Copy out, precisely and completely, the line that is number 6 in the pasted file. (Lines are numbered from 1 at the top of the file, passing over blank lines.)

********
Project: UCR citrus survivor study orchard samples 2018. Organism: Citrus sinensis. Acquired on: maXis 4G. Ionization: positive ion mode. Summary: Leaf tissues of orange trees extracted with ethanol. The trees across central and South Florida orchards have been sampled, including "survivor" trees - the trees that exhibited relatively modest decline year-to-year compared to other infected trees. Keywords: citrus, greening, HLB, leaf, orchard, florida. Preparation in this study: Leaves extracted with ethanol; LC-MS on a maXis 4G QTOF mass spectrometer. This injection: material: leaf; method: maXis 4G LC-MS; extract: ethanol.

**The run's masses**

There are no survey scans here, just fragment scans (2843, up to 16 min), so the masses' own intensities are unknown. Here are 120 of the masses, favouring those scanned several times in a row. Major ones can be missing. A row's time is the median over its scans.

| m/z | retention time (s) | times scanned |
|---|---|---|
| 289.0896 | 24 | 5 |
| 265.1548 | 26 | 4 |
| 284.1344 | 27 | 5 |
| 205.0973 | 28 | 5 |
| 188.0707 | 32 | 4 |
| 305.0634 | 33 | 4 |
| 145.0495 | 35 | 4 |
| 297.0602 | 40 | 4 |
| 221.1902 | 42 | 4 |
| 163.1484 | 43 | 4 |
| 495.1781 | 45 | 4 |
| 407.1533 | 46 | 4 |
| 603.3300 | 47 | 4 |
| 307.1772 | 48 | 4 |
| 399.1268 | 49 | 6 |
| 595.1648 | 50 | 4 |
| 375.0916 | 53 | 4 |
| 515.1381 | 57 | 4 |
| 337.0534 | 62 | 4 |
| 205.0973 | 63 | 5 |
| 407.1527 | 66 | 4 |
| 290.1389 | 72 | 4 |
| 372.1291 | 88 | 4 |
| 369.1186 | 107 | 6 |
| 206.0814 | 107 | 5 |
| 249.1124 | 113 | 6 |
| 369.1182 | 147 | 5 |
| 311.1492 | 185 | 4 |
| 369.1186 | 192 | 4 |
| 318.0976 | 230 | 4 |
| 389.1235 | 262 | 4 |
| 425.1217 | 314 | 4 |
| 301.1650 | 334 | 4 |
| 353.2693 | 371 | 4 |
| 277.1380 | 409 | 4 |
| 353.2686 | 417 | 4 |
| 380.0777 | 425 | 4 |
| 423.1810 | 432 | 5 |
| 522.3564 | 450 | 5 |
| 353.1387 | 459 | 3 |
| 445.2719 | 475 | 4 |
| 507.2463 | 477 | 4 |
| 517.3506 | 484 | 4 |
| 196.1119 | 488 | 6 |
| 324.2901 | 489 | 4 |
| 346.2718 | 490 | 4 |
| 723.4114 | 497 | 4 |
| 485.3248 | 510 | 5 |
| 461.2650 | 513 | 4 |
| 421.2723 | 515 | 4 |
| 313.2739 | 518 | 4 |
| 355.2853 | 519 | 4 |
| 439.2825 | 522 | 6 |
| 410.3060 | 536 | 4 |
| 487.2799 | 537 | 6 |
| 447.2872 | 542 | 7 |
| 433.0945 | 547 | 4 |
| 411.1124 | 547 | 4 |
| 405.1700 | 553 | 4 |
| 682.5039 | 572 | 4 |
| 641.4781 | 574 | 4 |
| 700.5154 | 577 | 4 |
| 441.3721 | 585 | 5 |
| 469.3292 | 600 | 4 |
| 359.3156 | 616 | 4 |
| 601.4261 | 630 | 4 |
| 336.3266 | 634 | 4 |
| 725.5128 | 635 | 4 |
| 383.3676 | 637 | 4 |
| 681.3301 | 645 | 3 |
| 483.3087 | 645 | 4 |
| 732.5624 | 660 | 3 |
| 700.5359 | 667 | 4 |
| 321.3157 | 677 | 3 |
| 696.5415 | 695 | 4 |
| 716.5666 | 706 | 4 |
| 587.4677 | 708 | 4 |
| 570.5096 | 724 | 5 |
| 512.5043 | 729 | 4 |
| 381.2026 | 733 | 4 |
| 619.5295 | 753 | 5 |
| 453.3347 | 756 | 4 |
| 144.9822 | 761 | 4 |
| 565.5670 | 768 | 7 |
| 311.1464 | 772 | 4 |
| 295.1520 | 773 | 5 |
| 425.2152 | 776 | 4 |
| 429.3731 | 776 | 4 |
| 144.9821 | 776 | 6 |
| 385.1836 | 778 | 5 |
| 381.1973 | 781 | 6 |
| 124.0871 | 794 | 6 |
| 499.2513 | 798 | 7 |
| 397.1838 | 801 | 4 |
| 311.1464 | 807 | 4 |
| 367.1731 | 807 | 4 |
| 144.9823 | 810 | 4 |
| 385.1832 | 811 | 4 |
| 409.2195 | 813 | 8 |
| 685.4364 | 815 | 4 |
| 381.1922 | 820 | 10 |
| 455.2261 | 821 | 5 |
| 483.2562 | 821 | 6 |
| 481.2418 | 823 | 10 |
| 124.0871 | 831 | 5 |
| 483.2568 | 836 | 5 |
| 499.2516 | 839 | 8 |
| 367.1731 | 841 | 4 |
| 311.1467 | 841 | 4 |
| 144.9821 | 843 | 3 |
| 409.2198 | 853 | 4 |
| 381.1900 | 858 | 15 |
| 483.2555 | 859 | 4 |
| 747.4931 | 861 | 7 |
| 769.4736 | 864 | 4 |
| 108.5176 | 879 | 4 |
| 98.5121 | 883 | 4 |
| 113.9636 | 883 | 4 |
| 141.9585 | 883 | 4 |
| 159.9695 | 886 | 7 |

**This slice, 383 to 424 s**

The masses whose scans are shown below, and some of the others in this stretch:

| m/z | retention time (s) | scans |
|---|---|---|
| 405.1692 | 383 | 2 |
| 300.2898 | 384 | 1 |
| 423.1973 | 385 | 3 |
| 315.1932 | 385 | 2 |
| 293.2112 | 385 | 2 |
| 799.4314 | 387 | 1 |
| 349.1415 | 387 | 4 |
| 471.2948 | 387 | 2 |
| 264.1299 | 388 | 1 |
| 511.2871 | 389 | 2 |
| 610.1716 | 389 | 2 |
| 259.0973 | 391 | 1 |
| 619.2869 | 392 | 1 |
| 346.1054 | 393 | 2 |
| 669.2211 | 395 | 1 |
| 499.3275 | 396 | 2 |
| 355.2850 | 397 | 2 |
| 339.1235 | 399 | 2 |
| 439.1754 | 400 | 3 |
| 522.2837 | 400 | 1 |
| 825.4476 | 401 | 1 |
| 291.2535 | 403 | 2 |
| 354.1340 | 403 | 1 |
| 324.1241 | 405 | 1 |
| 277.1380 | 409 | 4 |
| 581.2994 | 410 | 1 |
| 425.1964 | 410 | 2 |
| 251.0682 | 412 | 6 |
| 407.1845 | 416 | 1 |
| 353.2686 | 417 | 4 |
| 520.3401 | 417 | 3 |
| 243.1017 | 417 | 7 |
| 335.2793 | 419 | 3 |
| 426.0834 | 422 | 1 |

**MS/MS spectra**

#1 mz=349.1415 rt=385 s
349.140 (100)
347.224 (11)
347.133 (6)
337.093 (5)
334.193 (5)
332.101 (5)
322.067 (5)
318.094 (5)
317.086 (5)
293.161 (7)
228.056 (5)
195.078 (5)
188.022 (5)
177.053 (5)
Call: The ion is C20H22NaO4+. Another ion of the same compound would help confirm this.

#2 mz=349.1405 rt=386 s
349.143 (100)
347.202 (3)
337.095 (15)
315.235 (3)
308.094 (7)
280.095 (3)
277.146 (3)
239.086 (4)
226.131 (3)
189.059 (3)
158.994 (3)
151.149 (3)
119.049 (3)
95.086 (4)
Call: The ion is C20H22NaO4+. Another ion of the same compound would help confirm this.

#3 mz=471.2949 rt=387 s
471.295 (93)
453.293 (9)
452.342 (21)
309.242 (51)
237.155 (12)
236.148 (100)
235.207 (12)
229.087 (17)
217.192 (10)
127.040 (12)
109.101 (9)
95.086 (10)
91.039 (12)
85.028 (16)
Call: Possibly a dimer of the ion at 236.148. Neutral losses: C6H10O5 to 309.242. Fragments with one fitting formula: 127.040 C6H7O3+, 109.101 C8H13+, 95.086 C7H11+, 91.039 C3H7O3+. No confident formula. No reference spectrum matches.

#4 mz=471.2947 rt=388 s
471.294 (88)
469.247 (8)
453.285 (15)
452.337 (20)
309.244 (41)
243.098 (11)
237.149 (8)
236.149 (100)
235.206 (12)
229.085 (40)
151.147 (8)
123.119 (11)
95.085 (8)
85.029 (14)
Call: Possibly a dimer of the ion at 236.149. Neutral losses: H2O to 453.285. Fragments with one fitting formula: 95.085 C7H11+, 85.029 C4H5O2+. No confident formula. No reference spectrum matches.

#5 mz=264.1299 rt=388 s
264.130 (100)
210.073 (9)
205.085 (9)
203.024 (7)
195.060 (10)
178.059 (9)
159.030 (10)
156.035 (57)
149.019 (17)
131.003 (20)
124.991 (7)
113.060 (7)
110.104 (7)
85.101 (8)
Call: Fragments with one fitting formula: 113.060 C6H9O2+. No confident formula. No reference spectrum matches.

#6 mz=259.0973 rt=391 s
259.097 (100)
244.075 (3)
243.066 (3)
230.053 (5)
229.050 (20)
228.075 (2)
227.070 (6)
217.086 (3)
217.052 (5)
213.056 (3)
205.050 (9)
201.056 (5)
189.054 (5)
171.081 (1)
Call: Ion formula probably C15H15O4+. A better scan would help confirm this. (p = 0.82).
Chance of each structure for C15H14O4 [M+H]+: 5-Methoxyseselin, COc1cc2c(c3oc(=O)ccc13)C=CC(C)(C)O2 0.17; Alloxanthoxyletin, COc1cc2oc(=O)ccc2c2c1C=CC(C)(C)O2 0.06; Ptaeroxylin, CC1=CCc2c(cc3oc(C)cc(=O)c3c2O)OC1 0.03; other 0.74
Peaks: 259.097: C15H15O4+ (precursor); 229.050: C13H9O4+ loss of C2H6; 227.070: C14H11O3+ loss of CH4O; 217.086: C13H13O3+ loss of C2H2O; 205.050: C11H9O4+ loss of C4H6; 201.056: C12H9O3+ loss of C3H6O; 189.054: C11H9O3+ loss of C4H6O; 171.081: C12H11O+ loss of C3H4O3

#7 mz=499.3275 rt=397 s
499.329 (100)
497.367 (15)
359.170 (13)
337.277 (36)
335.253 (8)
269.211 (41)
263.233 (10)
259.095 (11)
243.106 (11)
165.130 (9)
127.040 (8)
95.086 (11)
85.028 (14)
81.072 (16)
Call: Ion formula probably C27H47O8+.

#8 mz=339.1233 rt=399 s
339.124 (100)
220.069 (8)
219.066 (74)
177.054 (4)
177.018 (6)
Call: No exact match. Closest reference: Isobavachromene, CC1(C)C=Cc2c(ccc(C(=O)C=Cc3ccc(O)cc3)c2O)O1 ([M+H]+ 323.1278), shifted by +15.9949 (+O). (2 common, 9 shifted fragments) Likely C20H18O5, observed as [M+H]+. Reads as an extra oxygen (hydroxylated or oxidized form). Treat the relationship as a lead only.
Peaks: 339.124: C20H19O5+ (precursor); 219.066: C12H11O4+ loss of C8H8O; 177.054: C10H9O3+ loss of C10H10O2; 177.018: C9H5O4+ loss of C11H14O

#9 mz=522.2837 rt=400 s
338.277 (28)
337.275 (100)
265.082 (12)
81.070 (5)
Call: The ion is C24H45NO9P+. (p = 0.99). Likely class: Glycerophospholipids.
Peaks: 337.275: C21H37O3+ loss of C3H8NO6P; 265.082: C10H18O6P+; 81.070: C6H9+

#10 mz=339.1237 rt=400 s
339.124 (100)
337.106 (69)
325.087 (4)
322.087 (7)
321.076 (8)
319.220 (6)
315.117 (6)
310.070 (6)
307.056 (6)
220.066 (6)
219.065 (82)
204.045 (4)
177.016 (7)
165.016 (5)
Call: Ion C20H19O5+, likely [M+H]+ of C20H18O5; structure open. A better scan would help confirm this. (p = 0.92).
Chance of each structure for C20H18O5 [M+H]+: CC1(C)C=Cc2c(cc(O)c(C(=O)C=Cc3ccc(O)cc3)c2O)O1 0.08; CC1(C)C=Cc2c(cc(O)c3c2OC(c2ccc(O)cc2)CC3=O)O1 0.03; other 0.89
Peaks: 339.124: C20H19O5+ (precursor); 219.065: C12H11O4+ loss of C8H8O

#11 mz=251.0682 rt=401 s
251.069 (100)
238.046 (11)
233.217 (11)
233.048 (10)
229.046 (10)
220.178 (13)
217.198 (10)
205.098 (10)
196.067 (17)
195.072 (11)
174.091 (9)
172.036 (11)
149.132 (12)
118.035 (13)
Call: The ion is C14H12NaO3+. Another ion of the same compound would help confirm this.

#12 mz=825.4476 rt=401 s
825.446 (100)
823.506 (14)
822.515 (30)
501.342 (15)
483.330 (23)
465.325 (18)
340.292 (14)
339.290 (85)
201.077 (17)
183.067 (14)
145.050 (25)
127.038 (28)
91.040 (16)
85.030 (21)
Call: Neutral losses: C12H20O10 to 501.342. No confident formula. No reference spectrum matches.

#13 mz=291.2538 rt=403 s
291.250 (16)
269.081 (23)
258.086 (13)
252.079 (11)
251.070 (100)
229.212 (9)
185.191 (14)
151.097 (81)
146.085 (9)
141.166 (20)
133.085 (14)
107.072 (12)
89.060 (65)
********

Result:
| 289.0896 | 24 | 5 |